Cobblers shoes – how an adviser selects a pension for its staff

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I am about to help select a manager for our staff pension scheme; this is triply important for me as

  1. it sets the standard for manager selections we (First Actuarial) do in years to come
  2. the decision will be of great importance to my colleagues
  3. the decision will determine how well my own retirment affairs progress.

I want to be as awkward as possible to those providers we are meeting. I have attended many such meetings as a provider and know what works and doesn’t. Both sides need to be prepared but it is particularly important that the purchasers know the awkward questions to ask.

Our agenda must be relevent and the only measures  we focus on be those that affect the amount of pension we get.

There are six things we should be concerned about

  1. the ability of the provider to inspire us to contribute the right amounts for our retirement (almost certainly more than we do today)
  2. the capacity of the provider to administer the arrangement properly
  3. the availability of suitable investment options to provide a default and other options for the “self-selecting”
  4. whether value for money is offered from the costs and charges of the contract
  5. the security of the assets into which employees invest
  6. whether proper decumulation options are available at retirement

When I sold group pensions to companies like ours, I was surprised how little attention was paid to anything but administration. “Administration was the comfort zone about which both the company and the provider could talk without embarrassment.

Ten years ago , insurers were still seen as administratively incompetent, poor at data management, slow-adopters of new technologies and resistant to direct dealing with members

The world has moved on since then. Straight through processing of contributions is a given, on-line self-service mechanisms are a hygiene factor. The large insurers have raised their game and are now expert data managers.

The challenges of auto-enrolment are new but not insuperable. They involve integrating the providers with payroll and HR , but for firms like ours with a single payroll and a mid 2014 staging date, “auto-enrolment readiness”  is a secondary consideration.

Instead of being the key area for us to probe , administration is becoming, as I’d hoped it would become , a sideshow.

Other areas are much more problematic .

Value for money is particularly difficult – we know that there are costs about which we know little but without knowing more have no means to ask the questions. There is an elephant in the room

Charges have plummeted since the days in which I sold the Eagle Star platform at 1%. 0.5% is the new 1% and stripped of commissions and consultancy charging, the platform charges we now pay, are – both in relative and absolute terms – minimal.

We have learned how important costs and  charges are. We are now beginning to understand the less obvious charges, those that affect the return on the funds in which we invest. The elephant is appearing though how to curb its destructive impact is still not clear.

Investments were difficult then and difficult now, frankly there is little proper understanding of what “suitable” means and progress towards better defaults has been painfully slow. The risk/return/cost assessment is harrowing. I had hoped to include in this an excellent diagram from David Blake of Cass which shows these complexities. Ironically, the diagram is back on the drawing board because some of the providers found the questions too hard!

As for the security of the assets, a term included in the Pension Regulator’s seminal document on good DC outcomes, it is only recently that I have begun to understand what the issue is.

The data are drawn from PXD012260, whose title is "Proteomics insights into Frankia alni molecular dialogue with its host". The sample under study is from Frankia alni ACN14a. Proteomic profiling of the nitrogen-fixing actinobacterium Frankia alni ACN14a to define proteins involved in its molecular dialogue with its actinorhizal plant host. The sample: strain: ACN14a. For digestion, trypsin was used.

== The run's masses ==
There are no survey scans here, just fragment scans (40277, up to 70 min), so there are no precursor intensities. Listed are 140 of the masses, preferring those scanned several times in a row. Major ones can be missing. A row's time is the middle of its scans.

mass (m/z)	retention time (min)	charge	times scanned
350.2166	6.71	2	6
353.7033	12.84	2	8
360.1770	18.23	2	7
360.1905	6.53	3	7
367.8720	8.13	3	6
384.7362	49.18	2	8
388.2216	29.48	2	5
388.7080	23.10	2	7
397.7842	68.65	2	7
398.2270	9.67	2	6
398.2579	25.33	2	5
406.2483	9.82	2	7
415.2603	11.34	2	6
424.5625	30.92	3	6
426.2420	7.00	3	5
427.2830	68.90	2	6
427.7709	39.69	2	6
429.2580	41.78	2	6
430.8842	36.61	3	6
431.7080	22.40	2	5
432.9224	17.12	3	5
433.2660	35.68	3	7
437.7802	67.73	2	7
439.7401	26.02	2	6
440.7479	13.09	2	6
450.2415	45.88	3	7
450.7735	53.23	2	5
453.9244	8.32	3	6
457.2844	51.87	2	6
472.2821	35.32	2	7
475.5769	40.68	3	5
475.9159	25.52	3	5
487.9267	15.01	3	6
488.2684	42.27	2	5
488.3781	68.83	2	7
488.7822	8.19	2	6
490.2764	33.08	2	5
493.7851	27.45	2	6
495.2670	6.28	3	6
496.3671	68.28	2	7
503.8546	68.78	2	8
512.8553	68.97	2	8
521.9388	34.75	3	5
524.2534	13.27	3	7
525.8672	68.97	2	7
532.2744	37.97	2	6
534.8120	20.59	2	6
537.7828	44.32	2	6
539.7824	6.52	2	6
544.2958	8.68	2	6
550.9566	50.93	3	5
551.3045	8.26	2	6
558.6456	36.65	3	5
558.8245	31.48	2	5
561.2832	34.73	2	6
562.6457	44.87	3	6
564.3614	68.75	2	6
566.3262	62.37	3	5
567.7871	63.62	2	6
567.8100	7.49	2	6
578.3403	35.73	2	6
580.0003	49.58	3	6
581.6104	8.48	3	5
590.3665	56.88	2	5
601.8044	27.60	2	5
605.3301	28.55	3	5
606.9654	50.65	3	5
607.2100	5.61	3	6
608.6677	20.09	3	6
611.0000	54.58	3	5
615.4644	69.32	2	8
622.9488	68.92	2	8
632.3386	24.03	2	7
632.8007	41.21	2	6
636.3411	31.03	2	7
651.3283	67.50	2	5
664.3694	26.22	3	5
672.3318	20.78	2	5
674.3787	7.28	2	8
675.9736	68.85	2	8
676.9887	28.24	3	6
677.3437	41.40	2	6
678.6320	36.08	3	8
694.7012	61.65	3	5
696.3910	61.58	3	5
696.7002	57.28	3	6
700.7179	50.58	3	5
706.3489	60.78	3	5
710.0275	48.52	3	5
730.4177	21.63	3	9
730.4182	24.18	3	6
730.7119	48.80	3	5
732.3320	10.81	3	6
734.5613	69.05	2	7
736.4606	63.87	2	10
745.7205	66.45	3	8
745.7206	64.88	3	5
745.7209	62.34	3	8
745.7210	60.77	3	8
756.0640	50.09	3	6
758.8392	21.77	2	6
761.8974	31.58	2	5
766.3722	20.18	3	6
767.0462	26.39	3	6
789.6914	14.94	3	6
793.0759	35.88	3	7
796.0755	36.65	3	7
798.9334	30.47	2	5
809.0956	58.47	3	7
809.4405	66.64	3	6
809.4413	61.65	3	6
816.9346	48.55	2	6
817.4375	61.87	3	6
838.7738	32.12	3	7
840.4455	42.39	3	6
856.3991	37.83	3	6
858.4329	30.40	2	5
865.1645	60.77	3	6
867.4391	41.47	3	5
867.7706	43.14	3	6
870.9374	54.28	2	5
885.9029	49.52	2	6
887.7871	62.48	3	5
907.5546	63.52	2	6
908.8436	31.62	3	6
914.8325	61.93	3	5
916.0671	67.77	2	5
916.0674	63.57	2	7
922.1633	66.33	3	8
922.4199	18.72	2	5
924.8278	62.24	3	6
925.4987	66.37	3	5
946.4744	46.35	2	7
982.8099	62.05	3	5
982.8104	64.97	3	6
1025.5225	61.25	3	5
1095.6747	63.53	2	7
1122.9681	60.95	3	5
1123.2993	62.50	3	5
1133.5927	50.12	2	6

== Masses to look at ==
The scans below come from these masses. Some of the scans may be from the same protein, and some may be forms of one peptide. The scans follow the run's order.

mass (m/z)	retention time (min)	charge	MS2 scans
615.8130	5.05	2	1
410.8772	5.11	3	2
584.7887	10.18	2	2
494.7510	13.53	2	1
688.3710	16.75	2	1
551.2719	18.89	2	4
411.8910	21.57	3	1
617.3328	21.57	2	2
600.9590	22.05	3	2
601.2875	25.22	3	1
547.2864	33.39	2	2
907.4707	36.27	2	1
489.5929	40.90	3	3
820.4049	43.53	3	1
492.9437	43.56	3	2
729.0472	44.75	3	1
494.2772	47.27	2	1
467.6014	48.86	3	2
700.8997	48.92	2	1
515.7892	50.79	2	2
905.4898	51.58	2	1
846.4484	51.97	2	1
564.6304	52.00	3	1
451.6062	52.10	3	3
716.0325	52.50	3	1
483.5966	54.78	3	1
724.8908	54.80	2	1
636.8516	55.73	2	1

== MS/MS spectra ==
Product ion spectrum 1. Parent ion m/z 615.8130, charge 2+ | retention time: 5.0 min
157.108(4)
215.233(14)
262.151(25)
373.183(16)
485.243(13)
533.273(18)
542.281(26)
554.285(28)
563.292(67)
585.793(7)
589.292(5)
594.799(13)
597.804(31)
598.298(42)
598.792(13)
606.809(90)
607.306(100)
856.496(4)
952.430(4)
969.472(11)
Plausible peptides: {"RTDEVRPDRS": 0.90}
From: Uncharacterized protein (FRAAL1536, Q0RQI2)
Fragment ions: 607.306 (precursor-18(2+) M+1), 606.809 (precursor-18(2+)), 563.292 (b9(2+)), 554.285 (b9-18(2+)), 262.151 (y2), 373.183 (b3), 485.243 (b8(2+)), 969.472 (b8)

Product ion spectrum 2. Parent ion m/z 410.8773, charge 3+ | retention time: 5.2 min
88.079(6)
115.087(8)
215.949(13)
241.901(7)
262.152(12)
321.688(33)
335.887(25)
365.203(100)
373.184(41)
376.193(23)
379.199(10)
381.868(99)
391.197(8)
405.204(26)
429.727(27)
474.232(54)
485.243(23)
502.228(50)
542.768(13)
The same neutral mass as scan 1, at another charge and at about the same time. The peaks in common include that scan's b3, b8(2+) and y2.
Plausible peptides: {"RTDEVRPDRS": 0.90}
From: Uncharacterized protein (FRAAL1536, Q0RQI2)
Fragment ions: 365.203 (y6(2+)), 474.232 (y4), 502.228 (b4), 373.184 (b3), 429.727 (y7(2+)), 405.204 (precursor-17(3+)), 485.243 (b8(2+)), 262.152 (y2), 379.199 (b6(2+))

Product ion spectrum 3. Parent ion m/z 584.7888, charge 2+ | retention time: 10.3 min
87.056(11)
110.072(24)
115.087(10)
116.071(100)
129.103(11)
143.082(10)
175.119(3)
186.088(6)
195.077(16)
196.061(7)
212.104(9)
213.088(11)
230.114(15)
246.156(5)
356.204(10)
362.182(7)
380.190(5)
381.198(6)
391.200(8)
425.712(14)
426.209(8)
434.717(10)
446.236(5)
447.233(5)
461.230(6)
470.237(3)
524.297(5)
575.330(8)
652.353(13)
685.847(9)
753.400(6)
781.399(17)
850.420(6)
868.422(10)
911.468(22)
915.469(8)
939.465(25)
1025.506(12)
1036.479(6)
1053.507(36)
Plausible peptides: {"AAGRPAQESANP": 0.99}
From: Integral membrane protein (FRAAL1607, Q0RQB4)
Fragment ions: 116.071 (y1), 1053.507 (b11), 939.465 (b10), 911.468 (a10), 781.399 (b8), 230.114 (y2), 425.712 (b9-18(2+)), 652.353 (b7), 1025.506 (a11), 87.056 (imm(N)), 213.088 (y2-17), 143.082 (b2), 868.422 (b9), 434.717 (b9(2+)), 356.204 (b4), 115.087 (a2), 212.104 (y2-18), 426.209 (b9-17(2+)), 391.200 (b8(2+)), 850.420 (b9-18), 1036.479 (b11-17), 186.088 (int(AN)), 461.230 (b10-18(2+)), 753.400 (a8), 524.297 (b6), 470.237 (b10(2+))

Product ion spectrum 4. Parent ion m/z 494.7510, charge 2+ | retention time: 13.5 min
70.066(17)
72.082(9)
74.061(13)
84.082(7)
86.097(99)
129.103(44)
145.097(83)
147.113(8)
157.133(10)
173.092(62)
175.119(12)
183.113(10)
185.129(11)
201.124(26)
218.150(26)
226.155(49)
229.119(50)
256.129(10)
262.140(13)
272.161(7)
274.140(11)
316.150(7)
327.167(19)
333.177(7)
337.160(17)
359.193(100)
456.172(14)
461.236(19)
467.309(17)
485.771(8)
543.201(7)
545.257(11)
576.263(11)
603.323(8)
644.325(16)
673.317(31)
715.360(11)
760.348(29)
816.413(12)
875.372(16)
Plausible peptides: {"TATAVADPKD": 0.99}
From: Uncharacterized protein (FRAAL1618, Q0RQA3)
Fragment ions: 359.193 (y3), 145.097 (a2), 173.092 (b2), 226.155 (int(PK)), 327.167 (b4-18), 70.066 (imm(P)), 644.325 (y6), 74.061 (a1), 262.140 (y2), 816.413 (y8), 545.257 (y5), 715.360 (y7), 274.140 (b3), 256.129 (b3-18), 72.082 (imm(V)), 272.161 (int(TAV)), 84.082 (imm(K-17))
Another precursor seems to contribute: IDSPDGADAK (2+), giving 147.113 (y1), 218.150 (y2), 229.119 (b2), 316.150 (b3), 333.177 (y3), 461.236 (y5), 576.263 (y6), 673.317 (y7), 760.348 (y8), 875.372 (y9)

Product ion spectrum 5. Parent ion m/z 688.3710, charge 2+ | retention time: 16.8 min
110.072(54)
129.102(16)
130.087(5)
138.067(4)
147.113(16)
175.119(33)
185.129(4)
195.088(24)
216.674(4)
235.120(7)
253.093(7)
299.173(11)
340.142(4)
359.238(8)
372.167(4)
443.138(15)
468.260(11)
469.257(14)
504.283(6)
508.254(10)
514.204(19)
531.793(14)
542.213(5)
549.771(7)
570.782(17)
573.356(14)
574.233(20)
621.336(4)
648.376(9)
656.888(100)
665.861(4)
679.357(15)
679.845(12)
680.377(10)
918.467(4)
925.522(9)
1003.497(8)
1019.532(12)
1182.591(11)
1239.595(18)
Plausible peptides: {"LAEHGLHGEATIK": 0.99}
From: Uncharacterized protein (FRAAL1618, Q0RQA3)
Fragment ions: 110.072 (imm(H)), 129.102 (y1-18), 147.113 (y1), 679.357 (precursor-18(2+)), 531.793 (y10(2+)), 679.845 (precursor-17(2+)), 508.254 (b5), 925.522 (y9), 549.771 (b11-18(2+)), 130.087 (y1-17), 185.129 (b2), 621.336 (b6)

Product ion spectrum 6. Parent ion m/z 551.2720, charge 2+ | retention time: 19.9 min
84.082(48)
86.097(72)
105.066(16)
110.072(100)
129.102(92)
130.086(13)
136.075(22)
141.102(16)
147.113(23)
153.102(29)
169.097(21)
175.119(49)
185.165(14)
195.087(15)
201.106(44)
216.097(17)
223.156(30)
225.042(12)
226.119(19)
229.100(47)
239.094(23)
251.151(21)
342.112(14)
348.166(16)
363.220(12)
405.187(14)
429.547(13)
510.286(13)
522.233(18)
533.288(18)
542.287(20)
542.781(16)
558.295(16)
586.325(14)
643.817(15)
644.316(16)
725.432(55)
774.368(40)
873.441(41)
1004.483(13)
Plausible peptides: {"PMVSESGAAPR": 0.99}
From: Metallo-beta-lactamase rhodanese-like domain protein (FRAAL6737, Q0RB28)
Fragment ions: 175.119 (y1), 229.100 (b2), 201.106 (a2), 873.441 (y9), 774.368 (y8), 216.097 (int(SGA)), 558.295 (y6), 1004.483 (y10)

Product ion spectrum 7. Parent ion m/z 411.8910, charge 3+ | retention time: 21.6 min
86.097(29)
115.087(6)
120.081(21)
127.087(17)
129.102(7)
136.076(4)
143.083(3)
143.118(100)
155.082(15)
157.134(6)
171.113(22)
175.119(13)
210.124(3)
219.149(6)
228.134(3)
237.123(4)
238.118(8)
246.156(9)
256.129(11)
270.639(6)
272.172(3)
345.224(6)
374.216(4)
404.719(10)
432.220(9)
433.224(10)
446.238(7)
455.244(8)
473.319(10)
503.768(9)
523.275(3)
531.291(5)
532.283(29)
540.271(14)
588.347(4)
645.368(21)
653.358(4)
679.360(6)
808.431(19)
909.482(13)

Most insurers now go beyond “fund open architecture” which offers a range of funds they take responsibility for. Organisations like Standard Life and Legal & General offer Self Investment options where the choice of assets is at the discretion of the member.

The issue is not just whether these assets are admissible to pensions, it is whether they can be properly administered. It is at this margin that we can find investments that can seriously damage investor’s wealth and employers like us to ensure controls are in place to protect us from ourselves.

I worry about decumulation. In the early days of workplace DC pensions, DC was for “new joiners” who tended to be young. Times have moved on, some of these youngsters are now approaching retirement and now it’s not just about new joiners. many schemes that have closed for future accrual , are full of mature refugees from previous DB plans and have urgent need for advice on annuities.

It amazes me that we take so little interest in the expenditure of the pensions we work so hard to build. In the world of DB, the glide path at the end of the pension journey is critical. In the DC world it is simply ignored. The new ABI code is a start, but it is only that. We need new decumulation options and providers need to be tested on what they are doing to give access to innovatory products such as Alliance Bernstein‘s Retirement Bridge.

Clearly , any discussion about “At Retirement” needs to link with the pre-retirement lifestyle glide path. The awkward questions are about why so little thinking is being done about protecting members from the impact of low interest rates . Frankly we are still having the same conversation today as we had ten years ago without much greater urgency.

Finally, and most importantly of all, we have to ask some hard questions of our providers about how we and they can engage with employees who are simply not saving or not saving enough.

The responsibility to ensure a minimum level of financial literary among staff is the employers. It is no use having a workforce that relies on Wonga. There are advantages in terms of retention and personal development in having staff who are using their wages to build for their futures. These simple messages are the bedrock of “workplace financial education” and we should be looking to our pension providers for all the help we can get.